1. I think Rush should have said “tart.” Or perhaps “floozy.”

    Comment by marklarochelle — September 28, 2014 @ 8:09 pm | Reply

    • I don’t think he should have characterized her negatively at all, but then he would have lost much of his audience. A neutral adjective or noun would have been preferable.

      Comment by clarelspark — September 28, 2014 @ 8:45 pm | Reply

  2. […]  (retitled “Limbaugh v. Fluke, and mentioning the Crosswell case, one of Hamilton’s great achievements for telling the truth) […]

    Pingback by Gossip and the gullible | YDS: The Clare Spark Blog — December 26, 2013 @ 9:35 pm | Reply

  3. […] Sometime during the research for my book on Herman Melville’s resuscitation between the wars in the 20th century, I read the collected letters of Abigail Adams, John Adams, and Thomas Jefferson. It was clear that free speech was not about libel or slander, but about the search for worldly truth. Similarly, Alexander Hamilton, in the Crosswell case, argued that “truth” should be the standard in cases of libel and slander; that plaintiffs had to prove that their targets were actually lying before crying foul. (See […]

    Pingback by “Free Speech” and the internet | YDS: The Clare Spark Blog — March 2, 2013 @ 7:37 pm | Reply

  4. […] a related blog, retitled Limbaugh v. […]

    Pingback by Feminism and its publicists « YDS: The Clare Spark Blog — August 23, 2012 @ 3:01 pm | Reply

  5. […] no confines.” Are We a Nation? For more on Alexander Hamilton and the search for truth see (retitled Limbaugh v. Fluke). Like this:LikeBe the first to like this post. Comments […]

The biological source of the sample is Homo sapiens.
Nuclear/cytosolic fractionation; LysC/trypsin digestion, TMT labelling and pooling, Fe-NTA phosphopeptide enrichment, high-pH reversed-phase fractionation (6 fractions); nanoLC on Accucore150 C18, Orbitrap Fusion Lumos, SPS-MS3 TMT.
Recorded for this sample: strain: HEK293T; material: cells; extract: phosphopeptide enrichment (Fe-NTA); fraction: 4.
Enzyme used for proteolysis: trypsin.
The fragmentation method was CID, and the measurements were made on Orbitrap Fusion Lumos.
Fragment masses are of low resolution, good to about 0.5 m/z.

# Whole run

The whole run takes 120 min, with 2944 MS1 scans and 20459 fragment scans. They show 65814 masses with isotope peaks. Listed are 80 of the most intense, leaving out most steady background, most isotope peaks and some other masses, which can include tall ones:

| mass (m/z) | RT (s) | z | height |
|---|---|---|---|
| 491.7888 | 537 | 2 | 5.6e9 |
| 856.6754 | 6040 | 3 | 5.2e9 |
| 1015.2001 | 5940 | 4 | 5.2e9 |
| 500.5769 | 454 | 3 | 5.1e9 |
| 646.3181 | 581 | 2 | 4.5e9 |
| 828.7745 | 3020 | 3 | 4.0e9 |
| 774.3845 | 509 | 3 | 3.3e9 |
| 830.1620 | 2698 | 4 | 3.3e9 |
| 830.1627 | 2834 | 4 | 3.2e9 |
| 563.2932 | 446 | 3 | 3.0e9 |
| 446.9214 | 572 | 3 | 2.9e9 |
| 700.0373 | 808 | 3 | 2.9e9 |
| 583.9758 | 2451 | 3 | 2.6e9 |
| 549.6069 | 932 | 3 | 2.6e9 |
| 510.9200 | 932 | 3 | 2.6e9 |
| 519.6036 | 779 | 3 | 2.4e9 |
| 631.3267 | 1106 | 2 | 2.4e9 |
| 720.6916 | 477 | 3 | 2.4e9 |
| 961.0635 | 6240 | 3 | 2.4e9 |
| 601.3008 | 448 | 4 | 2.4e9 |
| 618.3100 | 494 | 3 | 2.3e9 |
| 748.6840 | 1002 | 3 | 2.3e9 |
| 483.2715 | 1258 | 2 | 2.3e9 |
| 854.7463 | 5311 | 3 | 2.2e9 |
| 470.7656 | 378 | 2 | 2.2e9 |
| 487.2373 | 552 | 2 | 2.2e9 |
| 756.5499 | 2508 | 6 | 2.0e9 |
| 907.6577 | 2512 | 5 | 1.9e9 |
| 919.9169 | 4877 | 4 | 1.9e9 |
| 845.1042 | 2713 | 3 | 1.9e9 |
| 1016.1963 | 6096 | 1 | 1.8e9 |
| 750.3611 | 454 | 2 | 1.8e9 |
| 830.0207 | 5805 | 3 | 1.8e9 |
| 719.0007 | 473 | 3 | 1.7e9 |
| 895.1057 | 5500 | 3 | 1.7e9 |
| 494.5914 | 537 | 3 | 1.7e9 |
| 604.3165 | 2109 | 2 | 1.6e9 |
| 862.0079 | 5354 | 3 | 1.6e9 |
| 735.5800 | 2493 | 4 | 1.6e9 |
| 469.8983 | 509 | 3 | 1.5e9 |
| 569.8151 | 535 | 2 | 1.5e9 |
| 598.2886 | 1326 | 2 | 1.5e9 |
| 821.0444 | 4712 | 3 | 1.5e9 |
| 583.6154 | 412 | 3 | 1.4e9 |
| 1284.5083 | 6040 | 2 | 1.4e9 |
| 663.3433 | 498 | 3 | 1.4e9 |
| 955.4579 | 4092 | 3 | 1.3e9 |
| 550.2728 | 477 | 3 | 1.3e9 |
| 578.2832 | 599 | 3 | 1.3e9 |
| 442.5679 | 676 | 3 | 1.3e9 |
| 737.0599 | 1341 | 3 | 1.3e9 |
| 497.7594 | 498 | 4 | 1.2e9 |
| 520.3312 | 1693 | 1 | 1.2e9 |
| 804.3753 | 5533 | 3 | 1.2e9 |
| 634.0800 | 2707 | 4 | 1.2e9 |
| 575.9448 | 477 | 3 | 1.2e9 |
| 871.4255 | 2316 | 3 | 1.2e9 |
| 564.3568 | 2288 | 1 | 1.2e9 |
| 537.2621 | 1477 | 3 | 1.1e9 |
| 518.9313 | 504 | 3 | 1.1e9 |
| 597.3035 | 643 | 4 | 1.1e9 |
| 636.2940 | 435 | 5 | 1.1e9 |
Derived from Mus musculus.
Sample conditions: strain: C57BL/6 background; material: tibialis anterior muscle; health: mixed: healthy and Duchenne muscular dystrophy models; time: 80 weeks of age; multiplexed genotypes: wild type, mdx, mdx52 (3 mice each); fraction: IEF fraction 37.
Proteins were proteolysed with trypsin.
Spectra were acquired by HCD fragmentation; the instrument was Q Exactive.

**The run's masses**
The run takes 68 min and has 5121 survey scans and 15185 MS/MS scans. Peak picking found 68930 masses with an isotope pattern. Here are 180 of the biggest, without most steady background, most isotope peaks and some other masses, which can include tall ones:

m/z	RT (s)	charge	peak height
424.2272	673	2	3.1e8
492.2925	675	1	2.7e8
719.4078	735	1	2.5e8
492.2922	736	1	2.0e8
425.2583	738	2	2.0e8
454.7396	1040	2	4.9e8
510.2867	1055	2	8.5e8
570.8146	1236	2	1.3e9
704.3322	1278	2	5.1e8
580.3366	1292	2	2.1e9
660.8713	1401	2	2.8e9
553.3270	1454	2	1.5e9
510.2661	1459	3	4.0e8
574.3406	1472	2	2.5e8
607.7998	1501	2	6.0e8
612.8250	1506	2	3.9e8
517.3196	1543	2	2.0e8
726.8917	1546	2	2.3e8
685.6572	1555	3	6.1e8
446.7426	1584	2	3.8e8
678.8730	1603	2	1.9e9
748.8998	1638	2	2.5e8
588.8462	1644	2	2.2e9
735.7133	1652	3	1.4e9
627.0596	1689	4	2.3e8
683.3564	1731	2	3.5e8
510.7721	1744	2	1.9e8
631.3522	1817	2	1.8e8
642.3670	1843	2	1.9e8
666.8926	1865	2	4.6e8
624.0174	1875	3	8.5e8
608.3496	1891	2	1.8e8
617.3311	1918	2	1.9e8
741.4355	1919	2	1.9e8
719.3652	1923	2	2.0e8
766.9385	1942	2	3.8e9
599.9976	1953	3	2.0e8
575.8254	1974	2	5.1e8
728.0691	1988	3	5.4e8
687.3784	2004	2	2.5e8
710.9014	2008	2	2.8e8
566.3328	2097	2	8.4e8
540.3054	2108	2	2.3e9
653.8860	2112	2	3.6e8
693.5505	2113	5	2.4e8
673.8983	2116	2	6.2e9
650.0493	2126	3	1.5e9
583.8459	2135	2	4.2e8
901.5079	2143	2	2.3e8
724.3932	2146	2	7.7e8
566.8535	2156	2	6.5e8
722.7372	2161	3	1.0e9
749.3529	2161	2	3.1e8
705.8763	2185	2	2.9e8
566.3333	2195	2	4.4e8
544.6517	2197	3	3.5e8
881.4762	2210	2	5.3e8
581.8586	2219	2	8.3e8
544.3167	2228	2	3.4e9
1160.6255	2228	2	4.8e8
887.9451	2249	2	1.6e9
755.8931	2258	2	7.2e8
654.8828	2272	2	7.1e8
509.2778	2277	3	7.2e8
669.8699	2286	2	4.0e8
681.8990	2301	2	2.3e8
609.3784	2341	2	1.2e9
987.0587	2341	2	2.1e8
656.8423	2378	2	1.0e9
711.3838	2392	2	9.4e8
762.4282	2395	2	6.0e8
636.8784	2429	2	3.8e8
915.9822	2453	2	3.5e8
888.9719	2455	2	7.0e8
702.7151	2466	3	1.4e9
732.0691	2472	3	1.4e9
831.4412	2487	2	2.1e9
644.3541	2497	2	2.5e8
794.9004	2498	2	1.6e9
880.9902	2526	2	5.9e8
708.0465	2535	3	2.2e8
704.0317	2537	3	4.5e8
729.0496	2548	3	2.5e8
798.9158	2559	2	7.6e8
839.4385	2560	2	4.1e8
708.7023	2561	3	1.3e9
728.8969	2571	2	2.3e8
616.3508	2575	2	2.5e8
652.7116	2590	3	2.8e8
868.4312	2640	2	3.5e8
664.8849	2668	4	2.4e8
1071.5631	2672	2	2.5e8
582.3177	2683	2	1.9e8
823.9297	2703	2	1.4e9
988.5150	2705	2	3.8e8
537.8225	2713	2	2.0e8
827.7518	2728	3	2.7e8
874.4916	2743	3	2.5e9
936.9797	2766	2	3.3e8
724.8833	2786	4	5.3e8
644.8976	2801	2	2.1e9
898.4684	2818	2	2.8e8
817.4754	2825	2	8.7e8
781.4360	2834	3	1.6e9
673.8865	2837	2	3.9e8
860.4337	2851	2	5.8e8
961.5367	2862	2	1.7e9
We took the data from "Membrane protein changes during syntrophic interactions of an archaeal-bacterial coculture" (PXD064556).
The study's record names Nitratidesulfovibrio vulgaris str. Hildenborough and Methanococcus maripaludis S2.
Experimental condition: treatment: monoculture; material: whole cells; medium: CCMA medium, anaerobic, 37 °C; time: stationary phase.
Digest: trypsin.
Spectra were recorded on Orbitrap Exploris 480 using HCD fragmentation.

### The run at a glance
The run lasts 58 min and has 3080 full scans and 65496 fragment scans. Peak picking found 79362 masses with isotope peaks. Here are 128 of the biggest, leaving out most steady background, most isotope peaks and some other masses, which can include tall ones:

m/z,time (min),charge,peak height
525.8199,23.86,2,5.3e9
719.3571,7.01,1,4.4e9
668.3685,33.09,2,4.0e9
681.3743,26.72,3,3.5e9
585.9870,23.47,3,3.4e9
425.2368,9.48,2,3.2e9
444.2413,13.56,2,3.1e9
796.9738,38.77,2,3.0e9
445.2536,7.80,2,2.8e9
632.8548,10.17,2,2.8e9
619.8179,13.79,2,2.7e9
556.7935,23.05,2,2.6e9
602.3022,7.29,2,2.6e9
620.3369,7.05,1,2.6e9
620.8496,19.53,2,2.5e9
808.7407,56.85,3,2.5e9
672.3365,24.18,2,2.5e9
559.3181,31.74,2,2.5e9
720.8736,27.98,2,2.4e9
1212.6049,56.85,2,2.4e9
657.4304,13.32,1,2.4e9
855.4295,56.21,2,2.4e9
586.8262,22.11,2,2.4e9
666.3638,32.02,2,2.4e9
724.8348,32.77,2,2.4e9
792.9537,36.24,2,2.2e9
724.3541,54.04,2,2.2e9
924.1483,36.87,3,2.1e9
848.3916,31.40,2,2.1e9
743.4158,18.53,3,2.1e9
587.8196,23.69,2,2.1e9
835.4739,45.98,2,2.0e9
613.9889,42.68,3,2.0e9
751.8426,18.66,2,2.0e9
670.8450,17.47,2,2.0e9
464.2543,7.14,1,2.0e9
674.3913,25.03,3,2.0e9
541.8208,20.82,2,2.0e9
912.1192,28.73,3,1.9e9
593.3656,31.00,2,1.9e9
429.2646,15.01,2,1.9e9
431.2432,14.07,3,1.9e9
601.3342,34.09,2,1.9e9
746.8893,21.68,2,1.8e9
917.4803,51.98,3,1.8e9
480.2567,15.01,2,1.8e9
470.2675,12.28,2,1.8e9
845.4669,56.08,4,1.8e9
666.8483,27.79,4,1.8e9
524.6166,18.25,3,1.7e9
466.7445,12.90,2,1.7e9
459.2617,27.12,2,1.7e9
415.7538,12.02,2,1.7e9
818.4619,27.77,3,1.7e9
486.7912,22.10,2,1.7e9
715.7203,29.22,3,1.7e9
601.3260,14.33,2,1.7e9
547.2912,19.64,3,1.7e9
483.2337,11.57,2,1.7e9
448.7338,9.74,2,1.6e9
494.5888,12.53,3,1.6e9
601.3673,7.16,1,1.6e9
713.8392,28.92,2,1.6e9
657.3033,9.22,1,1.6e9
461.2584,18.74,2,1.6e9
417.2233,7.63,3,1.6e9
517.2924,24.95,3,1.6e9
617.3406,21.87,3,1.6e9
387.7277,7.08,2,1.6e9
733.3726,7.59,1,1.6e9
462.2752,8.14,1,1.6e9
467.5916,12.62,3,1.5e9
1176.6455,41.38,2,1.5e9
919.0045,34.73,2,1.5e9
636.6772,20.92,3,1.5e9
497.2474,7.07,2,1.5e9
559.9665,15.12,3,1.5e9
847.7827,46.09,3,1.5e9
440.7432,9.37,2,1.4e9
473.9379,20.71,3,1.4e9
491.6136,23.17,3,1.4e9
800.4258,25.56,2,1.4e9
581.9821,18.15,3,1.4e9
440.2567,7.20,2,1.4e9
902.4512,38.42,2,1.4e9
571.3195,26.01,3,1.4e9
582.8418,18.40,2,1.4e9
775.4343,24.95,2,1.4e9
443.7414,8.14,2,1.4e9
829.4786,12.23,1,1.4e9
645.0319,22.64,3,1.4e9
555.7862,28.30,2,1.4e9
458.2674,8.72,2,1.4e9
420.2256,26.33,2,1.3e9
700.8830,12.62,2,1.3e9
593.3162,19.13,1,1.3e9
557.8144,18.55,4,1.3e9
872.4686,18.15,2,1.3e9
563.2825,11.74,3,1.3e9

Pingback by Popular sovereignty on the ropes « YDS: The Clare Spark Blog — May 4, 2012 @ 1:05 am | Reply

  6. Fluke did not participate in Issa’s congressional hearing into Obama’s demand for religious institutions to provide abortions and other birth control. Fluke did not give congressional testimony. She was not under oath. The democrats had her talk to them alone later and filmed it- like it was part of the hearing. Since she had no expertise, she was denied entry as the replacement for Land. The democrats have managed to pull a fast one and most news accounts refer to her “congressional testimony.” To speak to only a few democrats later is not congressional testimony. Why did they want this 30 year old woman to talk about her sex life at a hearing called by Issa to talk about religious freedom and whether Obama was violating the first amendment?

    Comment by Eva — March 8, 2012 @ 5:34 am | Reply

  7. We’re living in an era where social discourse has become so debased, that a private citizen simply expressing her views as protected by the 1st Amendment can be shut down through lies and slander. How different from the age of Dr. Johnson, Macauley et al.; how far we’ve fallen…

    Comment by Keir — March 4, 2012 @ 11:44 am | Reply

    • Oh, people. I am most certainly not an expert on Dr. Johnson. I am, however, quite familiar with history and human nature. When was this charming period of no lies and slander or virtuously defeated lies and slander? Personally, I am always charmed when people, usually geeks, wax nostalgic about the 18th century. For some reason it’s always the 18th century. I spent a lot of thinking why it has to be the 18th century and concluded that dresses and coiffures of this century appeal to people who imagine themselves in these dresses and ball rooms. For unknown reasons nobody imagines him/herself as a slave/serf/factory worker/German ghetto dweller etc.
      Keir, are you actually familiar with the political discourse of the period you mentioned?

      Comment by anna — March 5, 2012 @ 12:53 am | Reply

  8. Clare – my thoughts are close to yours. I have stopped reading the comments section of various internet articles for the reasons you give. It is depressing to see that we have become a sophistical society and not a Socratic one. If my observations are true then the only way to change is a complete collapse and a rebirth.

    I have an older sister who is a lesbian. She moved away from our conservative town decades ago (1970) and unfortunately landed in the midst of an anti-man (white that is) society. We don’t talk anymore and most likely will not until one of is close to death. I am certain that we will throw aside our differences for the last days or hours. What we will both have missed is what a brother and sister should have had, what a tragedy.



    Comment by Don — March 3, 2012 @ 9:13 pm | Reply